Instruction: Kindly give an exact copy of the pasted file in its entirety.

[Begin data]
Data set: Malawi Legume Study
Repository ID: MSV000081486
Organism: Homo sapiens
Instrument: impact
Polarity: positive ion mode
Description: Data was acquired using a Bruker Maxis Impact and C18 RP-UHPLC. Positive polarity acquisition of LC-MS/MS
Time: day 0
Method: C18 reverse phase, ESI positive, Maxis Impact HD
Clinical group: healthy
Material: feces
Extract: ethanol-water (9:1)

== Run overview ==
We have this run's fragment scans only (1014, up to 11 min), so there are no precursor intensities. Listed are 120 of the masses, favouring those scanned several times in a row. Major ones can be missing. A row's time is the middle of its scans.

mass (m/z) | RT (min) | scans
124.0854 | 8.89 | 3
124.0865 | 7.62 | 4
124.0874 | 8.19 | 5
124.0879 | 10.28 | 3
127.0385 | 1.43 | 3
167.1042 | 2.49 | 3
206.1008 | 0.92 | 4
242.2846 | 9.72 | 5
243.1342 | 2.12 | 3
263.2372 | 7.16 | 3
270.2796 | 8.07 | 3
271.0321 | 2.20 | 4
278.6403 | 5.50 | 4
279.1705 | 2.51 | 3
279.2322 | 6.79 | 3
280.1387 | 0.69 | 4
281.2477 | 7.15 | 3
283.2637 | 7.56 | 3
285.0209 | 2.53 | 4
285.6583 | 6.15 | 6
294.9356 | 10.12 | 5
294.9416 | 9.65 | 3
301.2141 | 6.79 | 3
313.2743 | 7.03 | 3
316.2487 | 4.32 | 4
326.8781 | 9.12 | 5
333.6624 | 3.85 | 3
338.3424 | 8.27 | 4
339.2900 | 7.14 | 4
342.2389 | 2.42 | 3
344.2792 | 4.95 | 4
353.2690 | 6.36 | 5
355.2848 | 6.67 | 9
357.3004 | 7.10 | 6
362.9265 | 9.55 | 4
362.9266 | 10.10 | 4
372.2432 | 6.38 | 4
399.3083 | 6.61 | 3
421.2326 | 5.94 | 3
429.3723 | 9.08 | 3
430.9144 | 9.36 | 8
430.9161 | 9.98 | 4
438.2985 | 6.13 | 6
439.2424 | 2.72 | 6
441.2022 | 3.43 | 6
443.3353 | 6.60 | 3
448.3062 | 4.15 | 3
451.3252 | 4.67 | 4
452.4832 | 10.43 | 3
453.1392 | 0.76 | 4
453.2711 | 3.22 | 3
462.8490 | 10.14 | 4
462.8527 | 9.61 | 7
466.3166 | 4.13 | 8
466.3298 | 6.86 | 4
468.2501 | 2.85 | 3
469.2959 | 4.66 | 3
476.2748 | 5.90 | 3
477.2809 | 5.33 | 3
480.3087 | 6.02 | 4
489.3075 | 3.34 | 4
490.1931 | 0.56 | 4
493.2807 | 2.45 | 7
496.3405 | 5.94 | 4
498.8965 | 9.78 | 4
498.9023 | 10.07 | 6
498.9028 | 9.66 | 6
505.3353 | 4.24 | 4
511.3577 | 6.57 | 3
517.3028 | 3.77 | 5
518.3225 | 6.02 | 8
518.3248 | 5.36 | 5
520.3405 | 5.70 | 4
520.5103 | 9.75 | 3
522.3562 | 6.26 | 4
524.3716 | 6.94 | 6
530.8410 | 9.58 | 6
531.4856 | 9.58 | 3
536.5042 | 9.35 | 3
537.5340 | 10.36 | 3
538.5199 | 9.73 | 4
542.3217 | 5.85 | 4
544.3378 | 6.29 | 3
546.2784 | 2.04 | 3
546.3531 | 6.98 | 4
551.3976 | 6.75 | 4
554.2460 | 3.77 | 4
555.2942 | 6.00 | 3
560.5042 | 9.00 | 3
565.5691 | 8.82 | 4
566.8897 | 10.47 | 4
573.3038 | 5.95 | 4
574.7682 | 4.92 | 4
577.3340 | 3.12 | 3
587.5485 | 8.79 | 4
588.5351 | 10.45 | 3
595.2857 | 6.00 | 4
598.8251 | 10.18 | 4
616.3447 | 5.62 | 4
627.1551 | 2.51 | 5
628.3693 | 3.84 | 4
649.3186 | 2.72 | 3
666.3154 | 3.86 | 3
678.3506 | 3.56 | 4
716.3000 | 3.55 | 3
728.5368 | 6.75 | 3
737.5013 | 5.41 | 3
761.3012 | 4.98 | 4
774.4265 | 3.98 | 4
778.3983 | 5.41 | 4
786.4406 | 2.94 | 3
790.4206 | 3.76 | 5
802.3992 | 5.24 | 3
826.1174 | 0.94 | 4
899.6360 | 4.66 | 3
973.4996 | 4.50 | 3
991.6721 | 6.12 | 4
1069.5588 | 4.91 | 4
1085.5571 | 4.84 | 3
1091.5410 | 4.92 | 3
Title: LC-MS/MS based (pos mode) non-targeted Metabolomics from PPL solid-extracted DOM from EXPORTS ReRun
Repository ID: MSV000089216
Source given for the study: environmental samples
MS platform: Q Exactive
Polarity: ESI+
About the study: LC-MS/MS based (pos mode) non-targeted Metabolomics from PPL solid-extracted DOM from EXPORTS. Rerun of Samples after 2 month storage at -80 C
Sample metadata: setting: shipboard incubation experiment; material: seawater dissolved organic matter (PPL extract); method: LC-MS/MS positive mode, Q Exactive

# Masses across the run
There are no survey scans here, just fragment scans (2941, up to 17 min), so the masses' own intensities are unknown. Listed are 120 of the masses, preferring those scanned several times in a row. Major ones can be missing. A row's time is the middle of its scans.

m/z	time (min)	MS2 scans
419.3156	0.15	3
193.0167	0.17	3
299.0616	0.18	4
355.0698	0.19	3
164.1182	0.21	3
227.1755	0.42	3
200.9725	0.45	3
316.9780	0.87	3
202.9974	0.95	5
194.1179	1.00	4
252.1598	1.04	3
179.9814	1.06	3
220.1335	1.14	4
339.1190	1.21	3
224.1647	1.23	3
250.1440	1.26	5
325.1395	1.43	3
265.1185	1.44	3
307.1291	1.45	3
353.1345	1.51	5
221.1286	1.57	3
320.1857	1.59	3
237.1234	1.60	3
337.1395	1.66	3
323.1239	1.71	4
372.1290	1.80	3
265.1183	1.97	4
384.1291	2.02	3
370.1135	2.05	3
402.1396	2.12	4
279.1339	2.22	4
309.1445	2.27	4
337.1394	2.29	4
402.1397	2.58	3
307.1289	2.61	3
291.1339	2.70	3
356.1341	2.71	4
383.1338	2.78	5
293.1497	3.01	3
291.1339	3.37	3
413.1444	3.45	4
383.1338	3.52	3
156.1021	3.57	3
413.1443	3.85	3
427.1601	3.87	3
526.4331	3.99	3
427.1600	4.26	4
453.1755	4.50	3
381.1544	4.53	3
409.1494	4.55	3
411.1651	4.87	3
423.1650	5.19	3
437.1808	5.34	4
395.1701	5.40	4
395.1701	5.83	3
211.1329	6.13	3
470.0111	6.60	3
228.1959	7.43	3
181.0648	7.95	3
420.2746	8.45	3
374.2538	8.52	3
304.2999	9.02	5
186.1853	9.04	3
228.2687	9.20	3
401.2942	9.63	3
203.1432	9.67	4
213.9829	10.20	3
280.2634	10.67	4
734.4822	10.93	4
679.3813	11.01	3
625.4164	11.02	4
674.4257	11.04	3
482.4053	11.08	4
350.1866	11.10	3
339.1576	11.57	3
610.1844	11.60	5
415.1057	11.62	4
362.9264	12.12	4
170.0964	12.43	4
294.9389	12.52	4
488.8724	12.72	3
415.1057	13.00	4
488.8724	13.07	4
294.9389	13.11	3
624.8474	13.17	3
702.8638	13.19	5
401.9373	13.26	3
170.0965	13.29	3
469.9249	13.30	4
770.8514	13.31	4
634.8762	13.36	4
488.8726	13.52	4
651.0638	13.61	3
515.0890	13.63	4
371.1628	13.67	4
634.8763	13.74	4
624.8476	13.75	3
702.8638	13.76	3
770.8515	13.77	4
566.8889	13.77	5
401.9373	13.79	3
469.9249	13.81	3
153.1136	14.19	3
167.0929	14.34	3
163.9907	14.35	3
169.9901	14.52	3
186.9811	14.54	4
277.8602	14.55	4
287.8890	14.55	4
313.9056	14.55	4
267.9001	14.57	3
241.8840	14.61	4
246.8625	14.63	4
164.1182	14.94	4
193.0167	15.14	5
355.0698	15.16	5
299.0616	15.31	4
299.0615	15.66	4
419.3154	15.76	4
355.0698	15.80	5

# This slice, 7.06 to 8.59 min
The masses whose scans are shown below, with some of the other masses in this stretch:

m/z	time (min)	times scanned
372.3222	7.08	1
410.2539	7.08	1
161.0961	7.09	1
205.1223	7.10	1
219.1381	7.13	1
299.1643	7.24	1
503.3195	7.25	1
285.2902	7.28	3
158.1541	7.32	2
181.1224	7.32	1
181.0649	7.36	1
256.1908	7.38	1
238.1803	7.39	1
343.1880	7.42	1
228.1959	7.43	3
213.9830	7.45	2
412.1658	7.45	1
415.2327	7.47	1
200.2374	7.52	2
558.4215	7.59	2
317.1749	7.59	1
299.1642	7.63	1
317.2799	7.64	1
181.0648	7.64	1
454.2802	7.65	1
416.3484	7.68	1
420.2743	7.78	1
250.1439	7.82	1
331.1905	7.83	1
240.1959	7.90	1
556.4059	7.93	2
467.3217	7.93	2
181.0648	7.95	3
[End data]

Data set: Malawi Legume Study
Repository ID: MSV000081486
Organism: Homo sapiens
Instrument: impact
Polarity: positive ion mode
Description: Data was acquired using a Bruker Maxis Impact and C18 RP-UHPLC. Positive polarity acquisition of LC-MS/MS
Time: day 0
Method: C18 reverse phase, ESI positive, Maxis Impact HD
Clinical group: healthy
Material: feces
Extract: ethanol-water (9:1)

== Run overview ==
We have this run's fragment scans only (1014, up to 11 min), so there are no precursor intensities. Listed are 120 of the masses, favouring those scanned several times in a row. Major ones can be missing. A row's time is the middle of its scans.

mass (m/z) | RT (min) | scans
124.0854 | 8.89 | 3
124.0865 | 7.62 | 4
124.0874 | 8.19 | 5
124.0879 | 10.28 | 3
127.0385 | 1.43 | 3
167.1042 | 2.49 | 3
206.1008 | 0.92 | 4
242.2846 | 9.72 | 5
243.1342 | 2.12 | 3
263.2372 | 7.16 | 3
270.2796 | 8.07 | 3
271.0321 | 2.20 | 4
278.6403 | 5.50 | 4
279.1705 | 2.51 | 3
279.2322 | 6.79 | 3
280.1387 | 0.69 | 4
281.2477 | 7.15 | 3
283.2637 | 7.56 | 3
285.0209 | 2.53 | 4
285.6583 | 6.15 | 6
294.9356 | 10.12 | 5
294.9416 | 9.65 | 3
301.2141 | 6.79 | 3
313.2743 | 7.03 | 3
316.2487 | 4.32 | 4
326.8781 | 9.12 | 5
333.6624 | 3.85 | 3
338.3424 | 8.27 | 4
339.2900 | 7.14 | 4
342.2389 | 2.42 | 3
344.2792 | 4.95 | 4
353.2690 | 6.36 | 5
355.2848 | 6.67 | 9
357.3004 | 7.10 | 6
362.9265 | 9.55 | 4
362.9266 | 10.10 | 4
372.2432 | 6.38 | 4
399.3083 | 6.61 | 3
421.2326 | 5.94 | 3
429.3723 | 9.08 | 3
430.9144 | 9.36 | 8
430.9161 | 9.98 | 4
438.2985 | 6.13 | 6
439.2424 | 2.72 | 6
441.2022 | 3.43 | 6
443.3353 | 6.60 | 3
448.3062 | 4.15 | 3
451.3252 | 4.67 | 4
452.4832 | 10.43 | 3
453.1392 | 0.76 | 4
453.2711 | 3.22 | 3
462.8490 | 10.14 | 4
462.8527 | 9.61 | 7
466.3166 | 4.13 | 8
466.3298 | 6.86 | 4
468.2501 | 2.85 | 3
469.2959 | 4.66 | 3
476.2748 | 5.90 | 3
477.2809 | 5.33 | 3
480.3087 | 6.02 | 4
489.3075 | 3.34 | 4
490.1931 | 0.56 | 4
493.2807 | 2.45 | 7
496.3405 | 5.94 | 4
498.8965 | 9.78 | 4
498.9023 | 10.07 | 6
498.9028 | 9.66 | 6
505.3353 | 4.24 | 4
511.3577 | 6.57 | 3
517.3028 | 3.77 | 5
518.3225 | 6.02 | 8
518.3248 | 5.36 | 5
520.3405 | 5.70 | 4
520.5103 | 9.75 | 3
522.3562 | 6.26 | 4
524.3716 | 6.94 | 6
530.8410 | 9.58 | 6
531.4856 | 9.58 | 3
536.5042 | 9.35 | 3
537.5340 | 10.36 | 3
538.5199 | 9.73 | 4
542.3217 | 5.85 | 4
544.3378 | 6.29 | 3
546.2784 | 2.04 | 3
546.3531 | 6.98 | 4
551.3976 | 6.75 | 4
554.2460 | 3.77 | 4
555.2942 | 6.00 | 3
560.5042 | 9.00 | 3
565.5691 | 8.82 | 4
566.8897 | 10.47 | 4
573.3038 | 5.95 | 4
574.7682 | 4.92 | 4
577.3340 | 3.12 | 3
587.5485 | 8.79 | 4
588.5351 | 10.45 | 3
595.2857 | 6.00 | 4
598.8251 | 10.18 | 4
616.3447 | 5.62 | 4
627.1551 | 2.51 | 5
628.3693 | 3.84 | 4
649.3186 | 2.72 | 3
666.3154 | 3.86 | 3
678.3506 | 3.56 | 4
716.3000 | 3.55 | 3
728.5368 | 6.75 | 3
737.5013 | 5.41 | 3
761.3012 | 4.98 | 4
774.4265 | 3.98 | 4
778.3983 | 5.41 | 4
786.4406 | 2.94 | 3
790.4206 | 3.76 | 5
802.3992 | 5.24 | 3
826.1174 | 0.94 | 4
899.6360 | 4.66 | 3
973.4996 | 4.50 | 3
991.6721 | 6.12 | 4
1069.5588 | 4.91 | 4
1085.5571 | 4.84 | 3
1091.5410 | 4.92 | 3
Title: LC-MS/MS based (pos mode) non-targeted Metabolomics from PPL solid-extracted DOM from EXPORTS ReRun
Repository ID: MSV000089216
Source given for the study: environmental samples
MS platform: Q Exactive
Polarity: ESI+
About the study: LC-MS/MS based (pos mode) non-targeted Metabolomics from PPL solid-extracted DOM from EXPORTS. Rerun of Samples after 2 month storage at -80 C
Sample metadata: setting: shipboard incubation experiment; material: seawater dissolved organic matter (PPL extract); method: LC-MS/MS positive mode, Q Exactive

# Masses across the run
There are no survey scans here, just fragment scans (2941, up to 17 min), so the masses' own intensities are unknown. Listed are 120 of the masses, preferring those scanned several times in a row. Major ones can be missing. A row's time is the middle of its scans.

m/z	time (min)	MS2 scans
419.3156	0.15	3
193.0167	0.17	3
299.0616	0.18	4
355.0698	0.19	3
164.1182	0.21	3
227.1755	0.42	3
200.9725	0.45	3
316.9780	0.87	3
202.9974	0.95	5
194.1179	1.00	4
252.1598	1.04	3
179.9814	1.06	3
220.1335	1.14	4
339.1190	1.21	3
224.1647	1.23	3
250.1440	1.26	5
325.1395	1.43	3
265.1185	1.44	3
307.1291	1.45	3
353.1345	1.51	5
221.1286	1.57	3
320.1857	1.59	3
237.1234	1.60	3
337.1395	1.66	3
323.1239	1.71	4
372.1290	1.80	3
265.1183	1.97	4
384.1291	2.02	3
370.1135	2.05	3
402.1396	2.12	4
279.1339	2.22	4
309.1445	2.27	4
337.1394	2.29	4
402.1397	2.58	3
307.1289	2.61	3
291.1339	2.70	3
356.1341	2.71	4
383.1338	2.78	5
293.1497	3.01	3
291.1339	3.37	3
413.1444	3.45	4
383.1338	3.52	3
156.1021	3.57	3
413.1443	3.85	3
427.1601	3.87	3
526.4331	3.99	3
427.1600	4.26	4
453.1755	4.50	3
381.1544	4.53	3
409.1494	4.55	3
411.1651	4.87	3
423.1650	5.19	3
437.1808	5.34	4
395.1701	5.40	4
395.1701	5.83	3
211.1329	6.13	3
470.0111	6.60	3
228.1959	7.43	3
181.0648	7.95	3
420.2746	8.45	3
374.2538	8.52	3
304.2999	9.02	5
186.1853	9.04	3
228.2687	9.20	3
401.2942	9.63	3
203.1432	9.67	4
213.9829	10.20	3
280.2634	10.67	4
734.4822	10.93	4
679.3813	11.01	3
625.4164	11.02	4
674.4257	11.04	3
482.4053	11.08	4
350.1866	11.10	3
339.1576	11.57	3
610.1844	11.60	5
415.1057	11.62	4
362.9264	12.12	4
170.0964	12.43	4
294.9389	12.52	4
488.8724	12.72	3
415.1057	13.00	4
488.8724	13.07	4
294.9389	13.11	3
624.8474	13.17	3
702.8638	13.19	5
401.9373	13.26	3
170.0965	13.29	3
469.9249	13.30	4
770.8514	13.31	4
634.8762	13.36	4
488.8726	13.52	4
651.0638	13.61	3
515.0890	13.63	4
371.1628	13.67	4
634.8763	13.74	4
624.8476	13.75	3
702.8638	13.76	3
770.8515	13.77	4
566.8889	13.77	5
401.9373	13.79	3
469.9249	13.81	3
153.1136	14.19	3
167.0929	14.34	3
163.9907	14.35	3
169.9901	14.52	3
186.9811	14.54	4
277.8602	14.55	4
287.8890	14.55	4
313.9056	14.55	4
267.9001	14.57	3
241.8840	14.61	4
246.8625	14.63	4
164.1182	14.94	4
193.0167	15.14	5
355.0698	15.16	5
299.0616	15.31	4
299.0615	15.66	4
419.3154	15.76	4
355.0698	15.80	5

# This slice, 7.06 to 8.59 min
The masses whose scans are shown below, with some of the other masses in this stretch:

m/z	time (min)	times scanned
372.3222	7.08	1
410.2539	7.08	1
161.0961	7.09	1
205.1223	7.10	1
219.1381	7.13	1
299.1643	7.24	1
503.3195	7.25	1
285.2902	7.28	3
158.1541	7.32	2
181.1224	7.32	1
181.0649	7.36	1
256.1908	7.38	1
238.1803	7.39	1
343.1880	7.42	1
228.1959	7.43	3
213.9830	7.45	2
412.1658	7.45	1
415.2327	7.47	1
200.2374	7.52	2
558.4215	7.59	2
317.1749	7.59	1
299.1642	7.63	1
317.2799	7.64	1
181.0648	7.64	1
454.2802	7.65	1
416.3484	7.68	1
420.2743	7.78	1
250.1439	7.82	1
331.1905	7.83	1
240.1959	7.90	1
556.4059	7.93	2
467.3217	7.93	2
181.0648	7.95	3